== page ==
Not every game has to be fun for every player, or even for you. What’s important is that over the course of a campaign of many individual games, everyone gets something that they can enjoy and that scratches their ‘itch’ of fun. One of the more advanced and sought-after goals in roleplaying is ‘immersion’, those moments where you almost become your character, acting through them in a believable and reactive world. That can come with hard choices, discomfort and even losses. Losing isn’t fun, but without losing from time to time, without being uncomfortable some of the time, winning just doesn’t feel so good. Great games have emotional moments, triumphs and losses. They’re about more than just ‘fun’, and that’s something to aspire to!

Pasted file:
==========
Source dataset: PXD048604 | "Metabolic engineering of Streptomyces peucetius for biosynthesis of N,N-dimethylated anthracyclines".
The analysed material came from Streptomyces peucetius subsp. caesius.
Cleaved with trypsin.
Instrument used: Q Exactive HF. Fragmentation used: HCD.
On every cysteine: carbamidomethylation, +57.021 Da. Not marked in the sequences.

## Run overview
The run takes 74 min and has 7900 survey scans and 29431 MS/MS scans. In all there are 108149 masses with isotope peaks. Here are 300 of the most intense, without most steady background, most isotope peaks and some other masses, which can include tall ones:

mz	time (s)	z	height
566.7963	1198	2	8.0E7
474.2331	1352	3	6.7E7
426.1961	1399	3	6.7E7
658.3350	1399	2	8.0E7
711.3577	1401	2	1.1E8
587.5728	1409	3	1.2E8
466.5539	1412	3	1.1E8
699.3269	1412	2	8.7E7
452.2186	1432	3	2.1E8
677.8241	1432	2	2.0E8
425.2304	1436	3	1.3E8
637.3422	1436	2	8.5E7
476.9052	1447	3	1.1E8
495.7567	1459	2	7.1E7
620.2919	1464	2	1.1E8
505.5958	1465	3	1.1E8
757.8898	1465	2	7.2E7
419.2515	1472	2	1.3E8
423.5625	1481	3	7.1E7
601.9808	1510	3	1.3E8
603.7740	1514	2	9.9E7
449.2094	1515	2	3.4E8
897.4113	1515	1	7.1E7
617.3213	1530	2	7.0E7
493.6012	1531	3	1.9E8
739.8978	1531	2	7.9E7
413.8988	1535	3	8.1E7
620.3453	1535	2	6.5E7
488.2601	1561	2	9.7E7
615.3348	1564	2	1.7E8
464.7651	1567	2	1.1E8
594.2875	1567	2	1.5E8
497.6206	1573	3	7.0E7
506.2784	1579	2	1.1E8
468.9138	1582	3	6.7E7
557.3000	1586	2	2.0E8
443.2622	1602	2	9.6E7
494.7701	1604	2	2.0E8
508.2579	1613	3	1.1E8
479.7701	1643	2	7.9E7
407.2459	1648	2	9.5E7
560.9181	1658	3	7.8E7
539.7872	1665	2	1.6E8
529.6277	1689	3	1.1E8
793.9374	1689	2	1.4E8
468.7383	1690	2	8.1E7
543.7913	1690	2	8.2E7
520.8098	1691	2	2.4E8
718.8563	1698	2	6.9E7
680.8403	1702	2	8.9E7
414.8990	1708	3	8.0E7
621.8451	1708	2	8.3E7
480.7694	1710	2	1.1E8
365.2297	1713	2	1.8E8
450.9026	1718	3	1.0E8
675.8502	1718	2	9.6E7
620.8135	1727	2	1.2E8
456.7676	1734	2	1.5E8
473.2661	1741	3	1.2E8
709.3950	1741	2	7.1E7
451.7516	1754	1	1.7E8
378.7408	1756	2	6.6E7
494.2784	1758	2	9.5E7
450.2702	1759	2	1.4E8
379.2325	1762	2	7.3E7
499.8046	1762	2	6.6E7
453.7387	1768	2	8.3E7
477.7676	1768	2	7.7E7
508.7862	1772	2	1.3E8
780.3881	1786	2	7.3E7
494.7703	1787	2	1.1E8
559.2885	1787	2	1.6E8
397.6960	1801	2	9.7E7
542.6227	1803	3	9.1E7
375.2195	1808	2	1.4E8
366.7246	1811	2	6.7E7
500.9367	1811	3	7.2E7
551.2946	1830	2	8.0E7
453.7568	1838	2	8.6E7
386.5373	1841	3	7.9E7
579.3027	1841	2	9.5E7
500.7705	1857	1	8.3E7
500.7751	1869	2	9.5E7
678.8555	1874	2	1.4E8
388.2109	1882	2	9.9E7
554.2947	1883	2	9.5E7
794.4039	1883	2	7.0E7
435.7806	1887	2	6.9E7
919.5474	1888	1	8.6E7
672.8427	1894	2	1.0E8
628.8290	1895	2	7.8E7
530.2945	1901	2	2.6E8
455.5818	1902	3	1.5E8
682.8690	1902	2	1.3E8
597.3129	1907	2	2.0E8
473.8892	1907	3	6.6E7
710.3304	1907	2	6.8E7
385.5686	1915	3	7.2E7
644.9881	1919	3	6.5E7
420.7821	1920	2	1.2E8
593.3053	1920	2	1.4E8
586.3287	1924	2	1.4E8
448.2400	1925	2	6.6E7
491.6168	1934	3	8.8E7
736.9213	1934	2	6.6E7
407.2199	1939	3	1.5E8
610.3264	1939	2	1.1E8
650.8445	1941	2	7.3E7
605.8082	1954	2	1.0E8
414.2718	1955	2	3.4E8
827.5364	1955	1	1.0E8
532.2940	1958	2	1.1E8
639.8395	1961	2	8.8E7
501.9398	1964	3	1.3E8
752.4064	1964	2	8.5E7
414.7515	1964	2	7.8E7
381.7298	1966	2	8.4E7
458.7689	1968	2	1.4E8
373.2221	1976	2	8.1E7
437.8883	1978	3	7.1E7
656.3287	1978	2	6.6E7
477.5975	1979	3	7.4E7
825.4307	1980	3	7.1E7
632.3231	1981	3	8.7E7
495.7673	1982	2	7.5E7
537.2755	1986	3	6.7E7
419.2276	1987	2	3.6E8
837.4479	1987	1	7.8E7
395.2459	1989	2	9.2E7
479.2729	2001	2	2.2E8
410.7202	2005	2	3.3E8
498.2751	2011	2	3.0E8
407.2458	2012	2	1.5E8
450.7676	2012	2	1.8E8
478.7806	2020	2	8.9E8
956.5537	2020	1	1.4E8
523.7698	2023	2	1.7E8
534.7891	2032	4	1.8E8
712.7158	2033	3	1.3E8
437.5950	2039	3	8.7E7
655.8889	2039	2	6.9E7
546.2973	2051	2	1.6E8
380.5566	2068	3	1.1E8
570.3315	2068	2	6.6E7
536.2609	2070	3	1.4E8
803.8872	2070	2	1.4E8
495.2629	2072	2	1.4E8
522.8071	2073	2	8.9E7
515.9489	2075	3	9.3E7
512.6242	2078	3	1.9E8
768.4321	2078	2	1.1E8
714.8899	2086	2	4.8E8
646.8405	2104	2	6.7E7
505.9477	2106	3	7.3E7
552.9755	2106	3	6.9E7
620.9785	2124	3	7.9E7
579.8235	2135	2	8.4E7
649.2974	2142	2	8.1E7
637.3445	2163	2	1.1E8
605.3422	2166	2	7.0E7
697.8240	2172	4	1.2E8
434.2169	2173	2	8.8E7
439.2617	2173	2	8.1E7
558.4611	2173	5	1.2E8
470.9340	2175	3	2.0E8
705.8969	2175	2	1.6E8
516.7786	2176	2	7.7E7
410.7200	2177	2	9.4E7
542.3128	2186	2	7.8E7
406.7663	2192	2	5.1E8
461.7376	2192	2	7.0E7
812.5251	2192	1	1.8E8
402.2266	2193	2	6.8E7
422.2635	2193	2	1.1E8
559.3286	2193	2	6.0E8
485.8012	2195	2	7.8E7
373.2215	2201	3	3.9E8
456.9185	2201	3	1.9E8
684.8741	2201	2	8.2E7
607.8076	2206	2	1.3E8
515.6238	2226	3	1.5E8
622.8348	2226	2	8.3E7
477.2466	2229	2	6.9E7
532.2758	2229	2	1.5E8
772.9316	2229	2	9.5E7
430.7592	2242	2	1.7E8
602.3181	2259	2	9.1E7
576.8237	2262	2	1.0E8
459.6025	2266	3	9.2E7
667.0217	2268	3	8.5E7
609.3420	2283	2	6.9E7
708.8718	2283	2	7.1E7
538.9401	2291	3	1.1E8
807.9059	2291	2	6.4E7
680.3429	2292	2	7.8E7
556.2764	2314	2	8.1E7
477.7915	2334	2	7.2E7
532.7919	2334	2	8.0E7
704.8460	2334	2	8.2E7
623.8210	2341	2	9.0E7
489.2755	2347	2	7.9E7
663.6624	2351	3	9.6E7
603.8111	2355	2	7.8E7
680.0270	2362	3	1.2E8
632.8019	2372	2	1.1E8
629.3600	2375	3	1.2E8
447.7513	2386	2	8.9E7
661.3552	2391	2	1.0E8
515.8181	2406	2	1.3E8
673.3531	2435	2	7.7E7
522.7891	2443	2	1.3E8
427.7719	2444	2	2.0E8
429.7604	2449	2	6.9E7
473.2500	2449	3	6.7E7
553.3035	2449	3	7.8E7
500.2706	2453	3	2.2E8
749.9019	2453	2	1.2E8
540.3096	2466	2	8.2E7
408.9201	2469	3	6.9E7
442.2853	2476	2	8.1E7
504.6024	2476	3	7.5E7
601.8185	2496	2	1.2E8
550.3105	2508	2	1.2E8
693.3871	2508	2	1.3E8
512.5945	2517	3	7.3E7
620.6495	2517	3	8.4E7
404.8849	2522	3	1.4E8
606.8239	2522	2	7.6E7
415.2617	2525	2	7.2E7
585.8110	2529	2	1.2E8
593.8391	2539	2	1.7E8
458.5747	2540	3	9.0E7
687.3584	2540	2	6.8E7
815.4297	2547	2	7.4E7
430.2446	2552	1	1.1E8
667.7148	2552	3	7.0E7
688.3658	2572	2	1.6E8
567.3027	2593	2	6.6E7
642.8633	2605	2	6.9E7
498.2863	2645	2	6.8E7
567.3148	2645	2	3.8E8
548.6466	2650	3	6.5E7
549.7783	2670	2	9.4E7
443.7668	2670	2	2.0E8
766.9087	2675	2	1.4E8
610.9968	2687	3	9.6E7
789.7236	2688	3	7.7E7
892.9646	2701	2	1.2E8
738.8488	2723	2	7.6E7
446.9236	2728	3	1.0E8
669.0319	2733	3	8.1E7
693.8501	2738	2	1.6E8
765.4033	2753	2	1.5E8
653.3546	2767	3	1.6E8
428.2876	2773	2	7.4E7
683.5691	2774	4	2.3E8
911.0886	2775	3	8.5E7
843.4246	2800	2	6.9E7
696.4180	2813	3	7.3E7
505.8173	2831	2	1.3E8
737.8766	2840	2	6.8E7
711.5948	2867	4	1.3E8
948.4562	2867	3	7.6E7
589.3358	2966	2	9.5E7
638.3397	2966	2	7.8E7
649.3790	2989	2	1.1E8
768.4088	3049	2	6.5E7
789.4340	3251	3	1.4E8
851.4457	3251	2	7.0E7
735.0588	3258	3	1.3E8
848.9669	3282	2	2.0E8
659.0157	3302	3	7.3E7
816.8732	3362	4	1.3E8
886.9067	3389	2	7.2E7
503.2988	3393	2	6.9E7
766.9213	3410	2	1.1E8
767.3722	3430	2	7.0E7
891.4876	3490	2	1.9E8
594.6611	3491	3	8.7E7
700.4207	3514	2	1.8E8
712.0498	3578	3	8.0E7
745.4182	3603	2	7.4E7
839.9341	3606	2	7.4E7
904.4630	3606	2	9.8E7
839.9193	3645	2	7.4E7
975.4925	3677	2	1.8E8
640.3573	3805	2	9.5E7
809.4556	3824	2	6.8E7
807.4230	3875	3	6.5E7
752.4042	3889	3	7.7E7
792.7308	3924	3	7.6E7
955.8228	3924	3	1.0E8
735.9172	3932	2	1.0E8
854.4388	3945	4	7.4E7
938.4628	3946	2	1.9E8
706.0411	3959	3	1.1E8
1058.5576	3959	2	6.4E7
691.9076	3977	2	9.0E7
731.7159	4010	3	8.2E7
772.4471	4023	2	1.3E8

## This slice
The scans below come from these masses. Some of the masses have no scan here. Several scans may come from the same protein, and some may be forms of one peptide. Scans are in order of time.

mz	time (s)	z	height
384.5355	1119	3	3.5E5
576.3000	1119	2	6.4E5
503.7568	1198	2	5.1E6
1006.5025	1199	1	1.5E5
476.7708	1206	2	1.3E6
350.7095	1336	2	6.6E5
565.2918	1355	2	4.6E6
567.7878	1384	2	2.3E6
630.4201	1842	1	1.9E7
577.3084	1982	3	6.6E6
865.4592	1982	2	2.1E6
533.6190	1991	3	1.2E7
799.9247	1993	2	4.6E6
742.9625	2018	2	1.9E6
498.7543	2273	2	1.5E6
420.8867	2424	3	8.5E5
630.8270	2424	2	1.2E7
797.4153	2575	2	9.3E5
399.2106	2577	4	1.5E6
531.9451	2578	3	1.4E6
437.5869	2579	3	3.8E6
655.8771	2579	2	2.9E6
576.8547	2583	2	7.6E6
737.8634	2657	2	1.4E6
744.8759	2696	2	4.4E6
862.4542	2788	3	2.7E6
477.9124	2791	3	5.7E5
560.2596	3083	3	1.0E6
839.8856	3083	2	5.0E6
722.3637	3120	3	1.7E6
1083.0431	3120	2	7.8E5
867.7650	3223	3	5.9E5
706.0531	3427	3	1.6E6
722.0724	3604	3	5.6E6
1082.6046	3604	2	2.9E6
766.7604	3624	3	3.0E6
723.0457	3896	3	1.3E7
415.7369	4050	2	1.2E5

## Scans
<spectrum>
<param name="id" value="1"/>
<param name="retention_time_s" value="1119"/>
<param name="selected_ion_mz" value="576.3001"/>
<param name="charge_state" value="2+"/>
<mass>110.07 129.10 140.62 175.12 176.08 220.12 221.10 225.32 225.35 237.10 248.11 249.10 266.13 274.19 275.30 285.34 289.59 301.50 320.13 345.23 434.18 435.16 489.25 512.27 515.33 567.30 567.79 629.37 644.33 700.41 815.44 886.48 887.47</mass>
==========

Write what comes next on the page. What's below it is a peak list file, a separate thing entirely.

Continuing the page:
Presenting a believable, meaningful world and helping your players create engaging and captivating stories, helping them get to that sense of immersion is the Game Master’s ultimate prize.

#RPGaDay2018 21. Which dice mechanic appeals to you?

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There’s an idea that appeals to me which uses the best part of dice but which extends it outward, beyond the limitations of dice.

Dice are limited in many ways, in order to get a rollable dice you need the sides to be regular and the chance of any particular face coming up to be even. You’re limited, then, to the typical, regular polyhedra and their ranges. You can add dice together, to get a nice bell-curve of probability from them, and you can even create cylindrical dice with a wider variety of sides (as the Romans used to) but you’re still somewhat constricted by the dice and by adding, taking away and less commonly multiplying and dividing,